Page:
Even if you are not eligible for Diversion an attorney may be able to negotiate a lower fine and possibly other alternatives to jail time.



If this is not your first DUII or if you have completed a Diversion program in the past 10 years, Diversion will not be an option for you. There are still options available for you that could avoid jail time. In some circumstances, clients can enter into a plea the required more intense treatment as well as community service, but that still avoid jail time.


A first offense for DUII is a class A misdemeanor. The maximum fines for a class A Misdemeanor are $6,250.00 and the maximum jail time is 1 year.

A second or third DUII offense occurring within 10 year of the first offense may be classified as a Class C Felony. A Class C Felony is punishable with up to 5 years.

The maximum fine that the court may impose on a person convicted of DUII is $10,000.00. A third DUII may also result in a permanent loss of your driving privileges or a suspension of us to 10 years.


 YOU SHOULD NEVER DRINK AND DRIVE. The consequence may not only be deadly to you but also to others.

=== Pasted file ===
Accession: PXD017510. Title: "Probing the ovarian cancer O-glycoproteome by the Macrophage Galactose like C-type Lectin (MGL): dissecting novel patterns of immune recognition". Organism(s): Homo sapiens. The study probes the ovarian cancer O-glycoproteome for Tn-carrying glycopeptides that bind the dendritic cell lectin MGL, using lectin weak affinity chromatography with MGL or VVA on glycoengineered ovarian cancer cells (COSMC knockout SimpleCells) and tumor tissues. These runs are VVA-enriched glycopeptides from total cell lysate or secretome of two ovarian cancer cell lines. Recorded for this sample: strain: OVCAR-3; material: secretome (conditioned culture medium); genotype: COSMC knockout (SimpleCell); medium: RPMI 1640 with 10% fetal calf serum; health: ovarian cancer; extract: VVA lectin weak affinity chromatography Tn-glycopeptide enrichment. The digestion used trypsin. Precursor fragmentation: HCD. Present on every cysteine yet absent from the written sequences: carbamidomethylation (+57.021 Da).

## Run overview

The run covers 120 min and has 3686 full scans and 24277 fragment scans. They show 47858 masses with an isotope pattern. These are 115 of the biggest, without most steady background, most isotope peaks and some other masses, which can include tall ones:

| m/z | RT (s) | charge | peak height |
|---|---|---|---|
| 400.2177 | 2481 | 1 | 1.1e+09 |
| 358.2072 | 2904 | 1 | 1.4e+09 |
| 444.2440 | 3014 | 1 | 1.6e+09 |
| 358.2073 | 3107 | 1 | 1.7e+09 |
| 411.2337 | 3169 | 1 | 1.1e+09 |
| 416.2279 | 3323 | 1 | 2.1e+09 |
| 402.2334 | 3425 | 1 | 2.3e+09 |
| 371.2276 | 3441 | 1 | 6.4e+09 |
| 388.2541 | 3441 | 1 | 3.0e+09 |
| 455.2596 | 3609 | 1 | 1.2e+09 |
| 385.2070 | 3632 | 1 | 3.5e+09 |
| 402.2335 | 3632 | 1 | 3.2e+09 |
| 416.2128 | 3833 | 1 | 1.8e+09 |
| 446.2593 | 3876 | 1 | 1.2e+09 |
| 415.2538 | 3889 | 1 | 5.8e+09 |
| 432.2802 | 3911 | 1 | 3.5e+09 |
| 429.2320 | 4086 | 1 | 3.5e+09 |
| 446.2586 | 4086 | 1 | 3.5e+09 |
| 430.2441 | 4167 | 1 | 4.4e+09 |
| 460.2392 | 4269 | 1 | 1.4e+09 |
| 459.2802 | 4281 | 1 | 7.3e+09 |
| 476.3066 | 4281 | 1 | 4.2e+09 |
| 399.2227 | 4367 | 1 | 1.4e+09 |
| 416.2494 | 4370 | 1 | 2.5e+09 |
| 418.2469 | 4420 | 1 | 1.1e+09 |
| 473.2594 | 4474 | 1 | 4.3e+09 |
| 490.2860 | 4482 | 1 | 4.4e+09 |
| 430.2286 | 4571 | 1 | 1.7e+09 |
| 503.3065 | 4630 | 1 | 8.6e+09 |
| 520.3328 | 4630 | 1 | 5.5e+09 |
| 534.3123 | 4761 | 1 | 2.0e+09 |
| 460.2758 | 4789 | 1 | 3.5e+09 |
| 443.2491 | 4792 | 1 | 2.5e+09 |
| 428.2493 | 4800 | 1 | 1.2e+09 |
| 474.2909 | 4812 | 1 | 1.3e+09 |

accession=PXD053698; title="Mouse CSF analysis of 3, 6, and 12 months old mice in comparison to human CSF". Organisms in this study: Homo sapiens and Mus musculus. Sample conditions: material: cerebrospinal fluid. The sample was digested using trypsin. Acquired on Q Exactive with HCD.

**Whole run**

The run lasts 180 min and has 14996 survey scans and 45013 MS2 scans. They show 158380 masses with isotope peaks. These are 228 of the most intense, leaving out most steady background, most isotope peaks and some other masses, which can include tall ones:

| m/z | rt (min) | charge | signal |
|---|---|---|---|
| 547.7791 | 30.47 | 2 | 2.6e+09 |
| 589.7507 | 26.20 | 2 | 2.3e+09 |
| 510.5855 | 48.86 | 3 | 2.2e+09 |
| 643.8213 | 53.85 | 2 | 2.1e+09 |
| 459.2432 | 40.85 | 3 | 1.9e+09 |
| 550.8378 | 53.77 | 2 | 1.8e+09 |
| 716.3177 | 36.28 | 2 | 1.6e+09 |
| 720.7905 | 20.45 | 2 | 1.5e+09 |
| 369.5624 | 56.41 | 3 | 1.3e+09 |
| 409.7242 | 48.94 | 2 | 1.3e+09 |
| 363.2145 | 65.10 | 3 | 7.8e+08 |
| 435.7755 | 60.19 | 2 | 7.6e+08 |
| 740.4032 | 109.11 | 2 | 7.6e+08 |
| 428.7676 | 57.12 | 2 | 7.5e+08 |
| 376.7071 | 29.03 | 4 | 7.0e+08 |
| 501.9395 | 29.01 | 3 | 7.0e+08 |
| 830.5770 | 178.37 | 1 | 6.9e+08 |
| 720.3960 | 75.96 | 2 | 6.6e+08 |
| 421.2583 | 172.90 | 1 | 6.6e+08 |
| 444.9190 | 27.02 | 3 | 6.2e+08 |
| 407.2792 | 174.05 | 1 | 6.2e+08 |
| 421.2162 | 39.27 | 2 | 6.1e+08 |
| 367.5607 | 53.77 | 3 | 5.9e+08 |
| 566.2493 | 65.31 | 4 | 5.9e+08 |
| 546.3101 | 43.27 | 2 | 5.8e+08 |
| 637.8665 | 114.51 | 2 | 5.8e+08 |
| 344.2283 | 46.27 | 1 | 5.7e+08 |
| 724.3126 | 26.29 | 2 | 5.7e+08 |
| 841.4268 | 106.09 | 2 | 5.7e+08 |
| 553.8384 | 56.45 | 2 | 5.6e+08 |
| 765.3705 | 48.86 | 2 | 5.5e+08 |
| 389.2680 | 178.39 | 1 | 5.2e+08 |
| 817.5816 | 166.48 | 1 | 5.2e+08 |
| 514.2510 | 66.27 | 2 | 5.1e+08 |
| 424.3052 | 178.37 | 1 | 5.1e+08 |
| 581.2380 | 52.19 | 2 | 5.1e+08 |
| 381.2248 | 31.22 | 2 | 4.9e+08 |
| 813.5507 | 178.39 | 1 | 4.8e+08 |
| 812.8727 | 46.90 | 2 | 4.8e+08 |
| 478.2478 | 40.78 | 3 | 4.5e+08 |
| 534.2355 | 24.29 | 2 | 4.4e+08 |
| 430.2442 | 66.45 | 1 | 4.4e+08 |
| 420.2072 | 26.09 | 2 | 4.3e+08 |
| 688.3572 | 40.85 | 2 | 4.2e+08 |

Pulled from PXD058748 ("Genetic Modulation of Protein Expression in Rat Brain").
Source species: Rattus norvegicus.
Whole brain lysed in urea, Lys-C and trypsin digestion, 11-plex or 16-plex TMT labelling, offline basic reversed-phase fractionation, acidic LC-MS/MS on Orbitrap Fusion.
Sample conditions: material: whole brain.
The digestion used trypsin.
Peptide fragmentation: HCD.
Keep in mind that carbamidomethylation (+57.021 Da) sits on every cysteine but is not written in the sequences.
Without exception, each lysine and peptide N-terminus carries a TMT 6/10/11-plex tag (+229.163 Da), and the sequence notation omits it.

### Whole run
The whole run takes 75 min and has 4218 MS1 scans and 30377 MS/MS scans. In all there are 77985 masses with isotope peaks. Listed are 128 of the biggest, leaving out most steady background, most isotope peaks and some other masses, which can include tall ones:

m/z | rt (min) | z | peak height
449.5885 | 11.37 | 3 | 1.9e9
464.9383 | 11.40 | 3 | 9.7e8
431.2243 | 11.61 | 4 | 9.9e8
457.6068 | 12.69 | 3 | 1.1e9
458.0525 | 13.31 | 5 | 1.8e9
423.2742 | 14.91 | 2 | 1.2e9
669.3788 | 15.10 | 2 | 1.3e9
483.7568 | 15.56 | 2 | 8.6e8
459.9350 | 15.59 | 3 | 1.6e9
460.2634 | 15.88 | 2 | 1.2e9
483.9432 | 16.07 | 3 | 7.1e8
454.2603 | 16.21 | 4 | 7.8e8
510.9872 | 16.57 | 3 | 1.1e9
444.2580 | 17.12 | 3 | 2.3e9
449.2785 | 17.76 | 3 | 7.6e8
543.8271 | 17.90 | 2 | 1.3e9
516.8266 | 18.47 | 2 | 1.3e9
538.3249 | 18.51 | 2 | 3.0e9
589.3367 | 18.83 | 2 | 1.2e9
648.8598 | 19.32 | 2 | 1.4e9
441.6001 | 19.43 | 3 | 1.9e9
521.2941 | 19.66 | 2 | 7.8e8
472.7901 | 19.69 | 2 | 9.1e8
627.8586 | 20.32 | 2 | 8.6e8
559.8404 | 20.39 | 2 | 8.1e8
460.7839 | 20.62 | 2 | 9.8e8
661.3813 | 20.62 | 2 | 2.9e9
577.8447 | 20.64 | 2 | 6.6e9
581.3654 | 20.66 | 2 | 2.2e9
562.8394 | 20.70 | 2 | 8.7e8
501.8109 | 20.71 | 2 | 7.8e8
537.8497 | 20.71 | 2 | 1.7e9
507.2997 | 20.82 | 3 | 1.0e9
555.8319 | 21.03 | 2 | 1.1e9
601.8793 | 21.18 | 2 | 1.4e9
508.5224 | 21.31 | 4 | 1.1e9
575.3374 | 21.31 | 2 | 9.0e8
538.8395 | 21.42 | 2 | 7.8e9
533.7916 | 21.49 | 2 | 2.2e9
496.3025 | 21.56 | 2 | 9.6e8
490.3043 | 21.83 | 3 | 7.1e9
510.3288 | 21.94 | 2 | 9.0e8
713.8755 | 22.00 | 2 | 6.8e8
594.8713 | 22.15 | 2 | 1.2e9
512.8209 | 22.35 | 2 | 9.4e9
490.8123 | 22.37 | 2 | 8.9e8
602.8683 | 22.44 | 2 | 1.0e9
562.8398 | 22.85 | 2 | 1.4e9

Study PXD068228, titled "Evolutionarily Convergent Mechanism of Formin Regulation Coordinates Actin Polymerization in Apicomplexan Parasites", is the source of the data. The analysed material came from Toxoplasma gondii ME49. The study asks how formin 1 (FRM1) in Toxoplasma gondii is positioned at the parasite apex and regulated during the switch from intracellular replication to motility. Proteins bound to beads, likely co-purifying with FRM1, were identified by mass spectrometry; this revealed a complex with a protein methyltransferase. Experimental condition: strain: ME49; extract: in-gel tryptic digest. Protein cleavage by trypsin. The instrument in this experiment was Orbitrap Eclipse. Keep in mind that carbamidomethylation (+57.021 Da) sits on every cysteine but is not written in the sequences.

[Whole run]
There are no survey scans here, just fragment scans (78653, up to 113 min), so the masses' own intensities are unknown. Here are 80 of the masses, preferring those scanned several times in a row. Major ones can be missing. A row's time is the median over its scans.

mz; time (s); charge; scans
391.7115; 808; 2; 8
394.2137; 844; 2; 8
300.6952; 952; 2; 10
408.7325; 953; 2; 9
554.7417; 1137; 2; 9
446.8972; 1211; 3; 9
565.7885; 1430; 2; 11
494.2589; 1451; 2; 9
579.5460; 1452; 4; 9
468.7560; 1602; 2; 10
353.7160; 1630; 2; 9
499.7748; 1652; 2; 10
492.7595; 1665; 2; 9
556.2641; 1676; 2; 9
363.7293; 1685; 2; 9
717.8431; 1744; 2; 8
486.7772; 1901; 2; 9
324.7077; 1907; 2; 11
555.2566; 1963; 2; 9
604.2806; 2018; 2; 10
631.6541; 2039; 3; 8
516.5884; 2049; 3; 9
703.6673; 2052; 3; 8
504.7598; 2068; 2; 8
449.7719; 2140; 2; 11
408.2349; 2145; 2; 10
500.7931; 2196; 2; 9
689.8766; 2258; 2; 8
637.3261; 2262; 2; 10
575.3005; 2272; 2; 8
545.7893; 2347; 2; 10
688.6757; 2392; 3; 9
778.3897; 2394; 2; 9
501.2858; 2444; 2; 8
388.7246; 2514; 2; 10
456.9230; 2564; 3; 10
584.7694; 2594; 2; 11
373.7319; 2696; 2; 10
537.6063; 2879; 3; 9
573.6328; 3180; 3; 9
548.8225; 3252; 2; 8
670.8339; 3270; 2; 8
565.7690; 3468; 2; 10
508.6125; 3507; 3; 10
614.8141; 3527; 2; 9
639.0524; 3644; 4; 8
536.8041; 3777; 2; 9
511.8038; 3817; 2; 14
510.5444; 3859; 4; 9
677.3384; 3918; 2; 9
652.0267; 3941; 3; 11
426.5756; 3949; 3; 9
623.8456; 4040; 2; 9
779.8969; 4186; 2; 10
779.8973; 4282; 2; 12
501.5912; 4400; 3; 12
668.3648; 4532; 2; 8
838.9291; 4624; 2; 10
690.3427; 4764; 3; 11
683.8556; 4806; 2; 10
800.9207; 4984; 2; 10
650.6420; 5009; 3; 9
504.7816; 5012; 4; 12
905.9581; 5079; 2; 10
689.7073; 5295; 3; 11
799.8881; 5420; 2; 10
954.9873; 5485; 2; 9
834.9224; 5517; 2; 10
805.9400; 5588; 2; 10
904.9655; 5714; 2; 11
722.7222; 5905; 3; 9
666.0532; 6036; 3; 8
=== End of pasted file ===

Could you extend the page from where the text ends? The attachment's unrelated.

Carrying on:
• If you are caught driving under the influence, refusing a breathalyzer or field sobriety test could result in up to a year- long suspension of your driver’s license.
  • If you have previously refused a breathalyzer test, you could have your license suspended for up to 3 years.
  • If you fail or refuse a breath test, you have 10 days to request a DMV hearing.
  • If your blood alcohol concentration(BAC) is higher than 0.14% you could face higher fines and penalties
  • If this is not your first DUII or you have completed a Diversion program in the past 10 years, you are likely not eligible to participate in the Diversion program.
  • Don’t lose hope there are still options available that can help you avoid jail time and that may reduce your fines.